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Natalie Bradbury

Manchester: Something rich and strange Sculpture – Natalie Bradbury In the summer of 2018, a swarm of giant bees appeared across Manchester. Sponsored by organisations and businesses and decorated by artists, schools and community groups, the Bee in the City sculptures took the city symbol of Manchester – newly prominent in the public consciousness in the aftermath of the Manchester Arena bomb attack – and combined it with visual imagery from Manchester’s sporting, political and cultural heritage (see ‘Bee’, p. 285). For months, social media feeds were full of

in Manchester
Alexander Calder, David Smith, and Robert Smithson in Italy
Marin R. Sullivan

During the summer of 1962, the Italian curator and art historian Giovanni Carandente organised Sculture nella città ( Sculptures in the city ), an exhibition of international contemporary sculpture installed throughout the ancient hillside town of Spoleto, about a hundred kilometres northeast of Rome. The exhibition was groundbreaking

in Republics and empires
Andrew Teverson

One of the dominant impressions given by the sculpture of Anish Kapoor is of haunting. In and around the definite presences, the manifest shining, brightly coloured forms, lie a series of baffling absences; the shades of presences that are in excess of the work, or the shadows of meanings not yet grasped. Perhaps this is most evident in the work that announces its haunting in its title, the spectral sculpture Ghost (1997), in which a sliver of light, caught dancing in the polished interior of a rugged block of Kilkenny limestone, becomes not only the `presence‘ that occupies the work but also a symbol of all that it is unable to embody and leaves hovering about its fringes and borders. This Ghost is Kapoor‘s haunted house sculpture; a sculpture in which the mysterious agency that unnerves the viewer is both the most significant occupant of its limestone mansion and, paradoxically, its most insignificant, or unsignifiable omission.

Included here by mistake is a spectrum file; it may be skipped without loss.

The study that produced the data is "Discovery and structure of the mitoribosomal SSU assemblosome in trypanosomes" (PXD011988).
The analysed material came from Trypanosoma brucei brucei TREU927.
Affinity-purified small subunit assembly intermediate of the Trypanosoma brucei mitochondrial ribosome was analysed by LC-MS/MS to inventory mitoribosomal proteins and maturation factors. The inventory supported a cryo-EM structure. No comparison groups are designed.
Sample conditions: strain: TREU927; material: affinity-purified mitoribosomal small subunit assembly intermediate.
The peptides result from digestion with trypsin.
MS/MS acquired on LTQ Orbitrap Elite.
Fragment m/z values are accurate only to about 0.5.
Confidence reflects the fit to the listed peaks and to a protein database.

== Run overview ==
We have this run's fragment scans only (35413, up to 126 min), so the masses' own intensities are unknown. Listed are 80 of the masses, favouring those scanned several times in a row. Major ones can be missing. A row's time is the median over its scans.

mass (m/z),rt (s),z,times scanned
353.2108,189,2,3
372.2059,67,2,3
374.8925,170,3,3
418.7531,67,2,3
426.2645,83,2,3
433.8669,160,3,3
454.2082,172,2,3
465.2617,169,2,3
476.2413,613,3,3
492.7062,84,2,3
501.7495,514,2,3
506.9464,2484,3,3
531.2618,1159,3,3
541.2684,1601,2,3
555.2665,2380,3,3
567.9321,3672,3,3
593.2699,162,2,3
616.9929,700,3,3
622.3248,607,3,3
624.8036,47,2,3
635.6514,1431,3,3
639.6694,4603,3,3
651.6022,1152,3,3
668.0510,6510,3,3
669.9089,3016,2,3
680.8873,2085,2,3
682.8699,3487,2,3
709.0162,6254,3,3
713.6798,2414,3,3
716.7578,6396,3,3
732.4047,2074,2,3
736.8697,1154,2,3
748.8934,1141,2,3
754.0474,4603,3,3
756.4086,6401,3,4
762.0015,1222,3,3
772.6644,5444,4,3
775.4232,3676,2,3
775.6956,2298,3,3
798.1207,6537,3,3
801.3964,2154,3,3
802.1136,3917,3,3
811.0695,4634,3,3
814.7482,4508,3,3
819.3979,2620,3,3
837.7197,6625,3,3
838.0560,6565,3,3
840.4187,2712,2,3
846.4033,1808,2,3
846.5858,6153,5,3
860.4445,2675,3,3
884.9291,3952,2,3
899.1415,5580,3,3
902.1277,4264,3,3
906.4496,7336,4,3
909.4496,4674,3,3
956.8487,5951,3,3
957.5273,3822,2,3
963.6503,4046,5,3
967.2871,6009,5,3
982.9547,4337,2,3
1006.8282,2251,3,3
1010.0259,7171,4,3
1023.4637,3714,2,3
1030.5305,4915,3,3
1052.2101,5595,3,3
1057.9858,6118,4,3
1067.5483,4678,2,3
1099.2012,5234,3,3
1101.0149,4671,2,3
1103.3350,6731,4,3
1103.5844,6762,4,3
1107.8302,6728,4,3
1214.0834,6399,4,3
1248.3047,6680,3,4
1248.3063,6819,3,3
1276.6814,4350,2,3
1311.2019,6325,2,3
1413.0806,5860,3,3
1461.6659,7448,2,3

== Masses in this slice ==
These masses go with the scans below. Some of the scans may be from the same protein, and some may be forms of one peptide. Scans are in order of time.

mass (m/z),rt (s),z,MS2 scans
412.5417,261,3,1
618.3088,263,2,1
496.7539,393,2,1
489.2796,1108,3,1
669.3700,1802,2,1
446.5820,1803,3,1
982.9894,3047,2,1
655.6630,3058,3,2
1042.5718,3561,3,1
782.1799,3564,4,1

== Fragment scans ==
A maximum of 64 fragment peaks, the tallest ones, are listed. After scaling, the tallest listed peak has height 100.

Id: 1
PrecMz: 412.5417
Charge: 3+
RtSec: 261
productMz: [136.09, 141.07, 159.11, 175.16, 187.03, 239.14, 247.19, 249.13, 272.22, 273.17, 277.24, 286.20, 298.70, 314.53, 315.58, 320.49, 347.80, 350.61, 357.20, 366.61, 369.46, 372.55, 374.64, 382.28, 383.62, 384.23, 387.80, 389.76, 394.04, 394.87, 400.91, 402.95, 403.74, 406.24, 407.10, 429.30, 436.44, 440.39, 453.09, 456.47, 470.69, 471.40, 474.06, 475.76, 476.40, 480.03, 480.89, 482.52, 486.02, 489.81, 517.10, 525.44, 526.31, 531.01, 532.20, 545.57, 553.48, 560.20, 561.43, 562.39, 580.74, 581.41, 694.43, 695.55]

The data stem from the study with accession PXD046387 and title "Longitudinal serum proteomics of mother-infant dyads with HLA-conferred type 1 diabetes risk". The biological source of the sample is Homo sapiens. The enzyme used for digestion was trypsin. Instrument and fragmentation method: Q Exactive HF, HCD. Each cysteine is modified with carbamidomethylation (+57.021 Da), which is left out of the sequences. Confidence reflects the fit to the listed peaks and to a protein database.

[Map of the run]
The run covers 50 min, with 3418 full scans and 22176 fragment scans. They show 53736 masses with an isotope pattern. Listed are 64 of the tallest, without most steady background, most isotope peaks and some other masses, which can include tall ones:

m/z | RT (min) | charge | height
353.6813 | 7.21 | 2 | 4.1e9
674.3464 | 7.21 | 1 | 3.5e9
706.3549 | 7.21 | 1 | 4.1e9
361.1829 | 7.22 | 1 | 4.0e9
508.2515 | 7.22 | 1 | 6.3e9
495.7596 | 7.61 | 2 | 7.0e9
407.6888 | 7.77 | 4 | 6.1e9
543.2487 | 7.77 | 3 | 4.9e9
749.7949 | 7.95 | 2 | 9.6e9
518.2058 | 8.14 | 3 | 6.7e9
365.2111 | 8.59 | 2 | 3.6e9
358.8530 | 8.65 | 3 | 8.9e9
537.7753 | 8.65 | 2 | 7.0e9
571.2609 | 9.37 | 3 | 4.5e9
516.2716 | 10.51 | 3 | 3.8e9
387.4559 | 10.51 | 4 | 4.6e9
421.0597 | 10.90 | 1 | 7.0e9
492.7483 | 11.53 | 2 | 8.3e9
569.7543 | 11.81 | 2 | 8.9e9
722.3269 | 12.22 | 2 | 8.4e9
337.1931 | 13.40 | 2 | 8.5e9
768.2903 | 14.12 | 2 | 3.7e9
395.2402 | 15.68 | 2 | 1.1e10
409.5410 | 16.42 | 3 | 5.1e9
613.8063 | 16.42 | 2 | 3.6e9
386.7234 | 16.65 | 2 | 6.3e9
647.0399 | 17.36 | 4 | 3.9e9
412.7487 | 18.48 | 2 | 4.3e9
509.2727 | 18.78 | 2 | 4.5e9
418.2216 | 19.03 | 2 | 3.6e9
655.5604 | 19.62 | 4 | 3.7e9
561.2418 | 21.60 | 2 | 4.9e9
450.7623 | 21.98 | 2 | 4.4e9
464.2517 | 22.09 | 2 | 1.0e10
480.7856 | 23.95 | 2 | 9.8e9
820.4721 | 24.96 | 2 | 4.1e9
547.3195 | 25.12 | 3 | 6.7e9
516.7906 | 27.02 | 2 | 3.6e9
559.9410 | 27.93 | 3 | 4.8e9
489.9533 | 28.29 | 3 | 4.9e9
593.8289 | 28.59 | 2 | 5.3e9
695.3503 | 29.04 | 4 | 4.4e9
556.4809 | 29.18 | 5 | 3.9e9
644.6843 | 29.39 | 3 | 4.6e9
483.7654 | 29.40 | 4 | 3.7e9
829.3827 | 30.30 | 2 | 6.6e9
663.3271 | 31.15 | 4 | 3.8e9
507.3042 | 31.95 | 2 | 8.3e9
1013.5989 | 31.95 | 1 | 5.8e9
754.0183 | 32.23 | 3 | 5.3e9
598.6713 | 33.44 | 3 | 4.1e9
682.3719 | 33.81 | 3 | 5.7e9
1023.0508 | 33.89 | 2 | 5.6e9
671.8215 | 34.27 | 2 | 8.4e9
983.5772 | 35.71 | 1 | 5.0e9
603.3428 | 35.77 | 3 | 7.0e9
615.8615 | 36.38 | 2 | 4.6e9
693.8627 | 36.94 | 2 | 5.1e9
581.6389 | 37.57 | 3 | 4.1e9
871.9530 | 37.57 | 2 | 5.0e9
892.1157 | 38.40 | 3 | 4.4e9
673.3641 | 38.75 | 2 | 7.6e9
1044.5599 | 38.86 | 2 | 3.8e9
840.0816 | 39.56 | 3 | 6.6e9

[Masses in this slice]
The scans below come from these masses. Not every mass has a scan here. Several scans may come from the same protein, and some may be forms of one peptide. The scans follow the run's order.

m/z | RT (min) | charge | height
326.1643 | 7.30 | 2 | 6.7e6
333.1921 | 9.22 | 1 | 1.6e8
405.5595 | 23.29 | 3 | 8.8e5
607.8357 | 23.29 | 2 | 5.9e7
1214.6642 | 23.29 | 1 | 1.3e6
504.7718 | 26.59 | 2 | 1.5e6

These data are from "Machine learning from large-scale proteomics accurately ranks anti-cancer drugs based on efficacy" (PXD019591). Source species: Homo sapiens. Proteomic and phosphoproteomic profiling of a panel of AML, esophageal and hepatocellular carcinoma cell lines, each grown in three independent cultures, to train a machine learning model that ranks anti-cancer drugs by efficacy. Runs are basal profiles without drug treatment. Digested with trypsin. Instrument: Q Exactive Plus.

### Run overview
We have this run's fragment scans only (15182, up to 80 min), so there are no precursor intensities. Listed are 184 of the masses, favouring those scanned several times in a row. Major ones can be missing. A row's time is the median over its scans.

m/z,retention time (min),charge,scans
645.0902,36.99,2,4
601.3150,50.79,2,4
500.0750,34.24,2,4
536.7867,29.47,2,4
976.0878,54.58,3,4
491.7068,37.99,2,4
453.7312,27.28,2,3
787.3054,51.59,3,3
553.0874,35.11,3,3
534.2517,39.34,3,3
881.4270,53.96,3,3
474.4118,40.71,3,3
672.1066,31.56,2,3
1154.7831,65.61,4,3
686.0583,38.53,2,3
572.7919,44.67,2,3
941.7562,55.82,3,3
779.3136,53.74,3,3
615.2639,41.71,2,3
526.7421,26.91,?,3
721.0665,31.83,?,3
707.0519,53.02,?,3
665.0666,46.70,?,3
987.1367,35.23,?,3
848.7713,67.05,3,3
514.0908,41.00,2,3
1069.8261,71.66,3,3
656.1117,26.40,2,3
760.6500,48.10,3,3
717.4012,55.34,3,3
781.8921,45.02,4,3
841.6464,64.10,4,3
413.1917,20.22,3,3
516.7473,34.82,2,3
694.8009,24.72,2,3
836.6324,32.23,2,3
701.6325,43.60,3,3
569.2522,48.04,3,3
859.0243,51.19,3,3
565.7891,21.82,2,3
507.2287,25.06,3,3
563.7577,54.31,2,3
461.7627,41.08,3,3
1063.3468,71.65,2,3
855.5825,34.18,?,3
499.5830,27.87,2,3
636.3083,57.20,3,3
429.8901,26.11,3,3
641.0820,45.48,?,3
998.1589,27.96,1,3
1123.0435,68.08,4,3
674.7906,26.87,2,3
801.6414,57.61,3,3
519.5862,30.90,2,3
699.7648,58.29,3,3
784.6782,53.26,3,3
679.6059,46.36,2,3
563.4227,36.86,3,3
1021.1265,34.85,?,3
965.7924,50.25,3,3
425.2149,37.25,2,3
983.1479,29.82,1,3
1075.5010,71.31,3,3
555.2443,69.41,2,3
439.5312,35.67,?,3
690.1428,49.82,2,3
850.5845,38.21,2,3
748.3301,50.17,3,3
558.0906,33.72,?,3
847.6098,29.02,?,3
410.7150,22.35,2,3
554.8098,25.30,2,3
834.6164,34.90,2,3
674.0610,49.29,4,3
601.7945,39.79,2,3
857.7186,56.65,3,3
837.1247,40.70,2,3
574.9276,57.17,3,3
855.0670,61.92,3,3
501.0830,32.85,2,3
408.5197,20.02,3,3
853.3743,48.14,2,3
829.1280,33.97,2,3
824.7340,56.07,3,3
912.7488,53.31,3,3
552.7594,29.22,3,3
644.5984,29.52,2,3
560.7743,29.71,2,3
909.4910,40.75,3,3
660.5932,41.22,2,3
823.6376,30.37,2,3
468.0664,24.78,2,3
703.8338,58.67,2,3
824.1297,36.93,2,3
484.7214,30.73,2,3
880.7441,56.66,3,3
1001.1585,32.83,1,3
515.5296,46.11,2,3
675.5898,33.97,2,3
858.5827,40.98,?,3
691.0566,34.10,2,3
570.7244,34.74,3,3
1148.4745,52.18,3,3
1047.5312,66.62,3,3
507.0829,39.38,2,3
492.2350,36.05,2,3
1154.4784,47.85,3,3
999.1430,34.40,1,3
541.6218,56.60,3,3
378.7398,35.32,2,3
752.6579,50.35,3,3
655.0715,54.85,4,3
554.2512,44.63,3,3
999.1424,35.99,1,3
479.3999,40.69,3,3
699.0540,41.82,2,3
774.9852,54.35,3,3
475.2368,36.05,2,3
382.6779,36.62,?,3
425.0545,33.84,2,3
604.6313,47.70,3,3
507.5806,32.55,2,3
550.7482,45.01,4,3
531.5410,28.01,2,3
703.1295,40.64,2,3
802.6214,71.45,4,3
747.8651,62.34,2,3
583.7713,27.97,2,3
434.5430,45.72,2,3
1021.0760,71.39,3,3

Gothic Studies
Gothic Parody in Gibbons, Atwood and Weldon
Avril Horne
Sue Zlosnik

This essay examines a particular kind of female Gothic. Seizing the moment at which features of Gothic form had become sufficiently established to become part of a cultural inheritance, some twentieth-century women writers, we argue, created comic Gothic fictions that extended the boundaries of potential feminine identity. Stella Gibbon‘s Cold Comfort Farm pits an Austen sensibility against a rural Radcliffean scenario and proceeds to parody both as literary ancestors of a contemporary narrative of femininity. Fay Weldon‘s The Life and Loves of a She-Devil (1983) also appropriates aspects of Gothic to spin a darkly comic tale of literary and literally constructed ‘woman’. The essay also looks at the Canadian novel published a year earlier, Lady Oracle by Margaret Atwood, which engages playfully with the relationship between Gothic writing and the feminine. Such texts constitute a challenge to the grand récit of gender difference, a challenge that has yet to be recognized fully by feminist critics many of whom have concentrated their energies on the feminist pursuit of life-writing. Female writers of comic Gothic, however, confront the stuff of patriarchy‘s nightmares and transform it into fictions of wry scepticism or celebratory anarchy. Through parody as ‘repetition with critical difference’, the boundaries of gender difference are destabilized in the service of creating different possibilities for female subjectivity. In their resistance both to tragic closure and their recasting of the fears of patriarchal society from a feminine perspective, such texts transform a literature of terror into a literature of liberation.

Gothic Studies
Bryony Bartlett-Rawlings

What was the process by which an antiquity found on the streets of Rome became the subject of a Renaissance engraving? How did engraving preserve the memory of such antiquities as they vanished into the homes of private collectors, were plundered or destroyed? This article focuses on Marcantonio Raimondis Lion Hunt to explore the relationship between ancient sculpture and the medium of print in Raphaels Rome.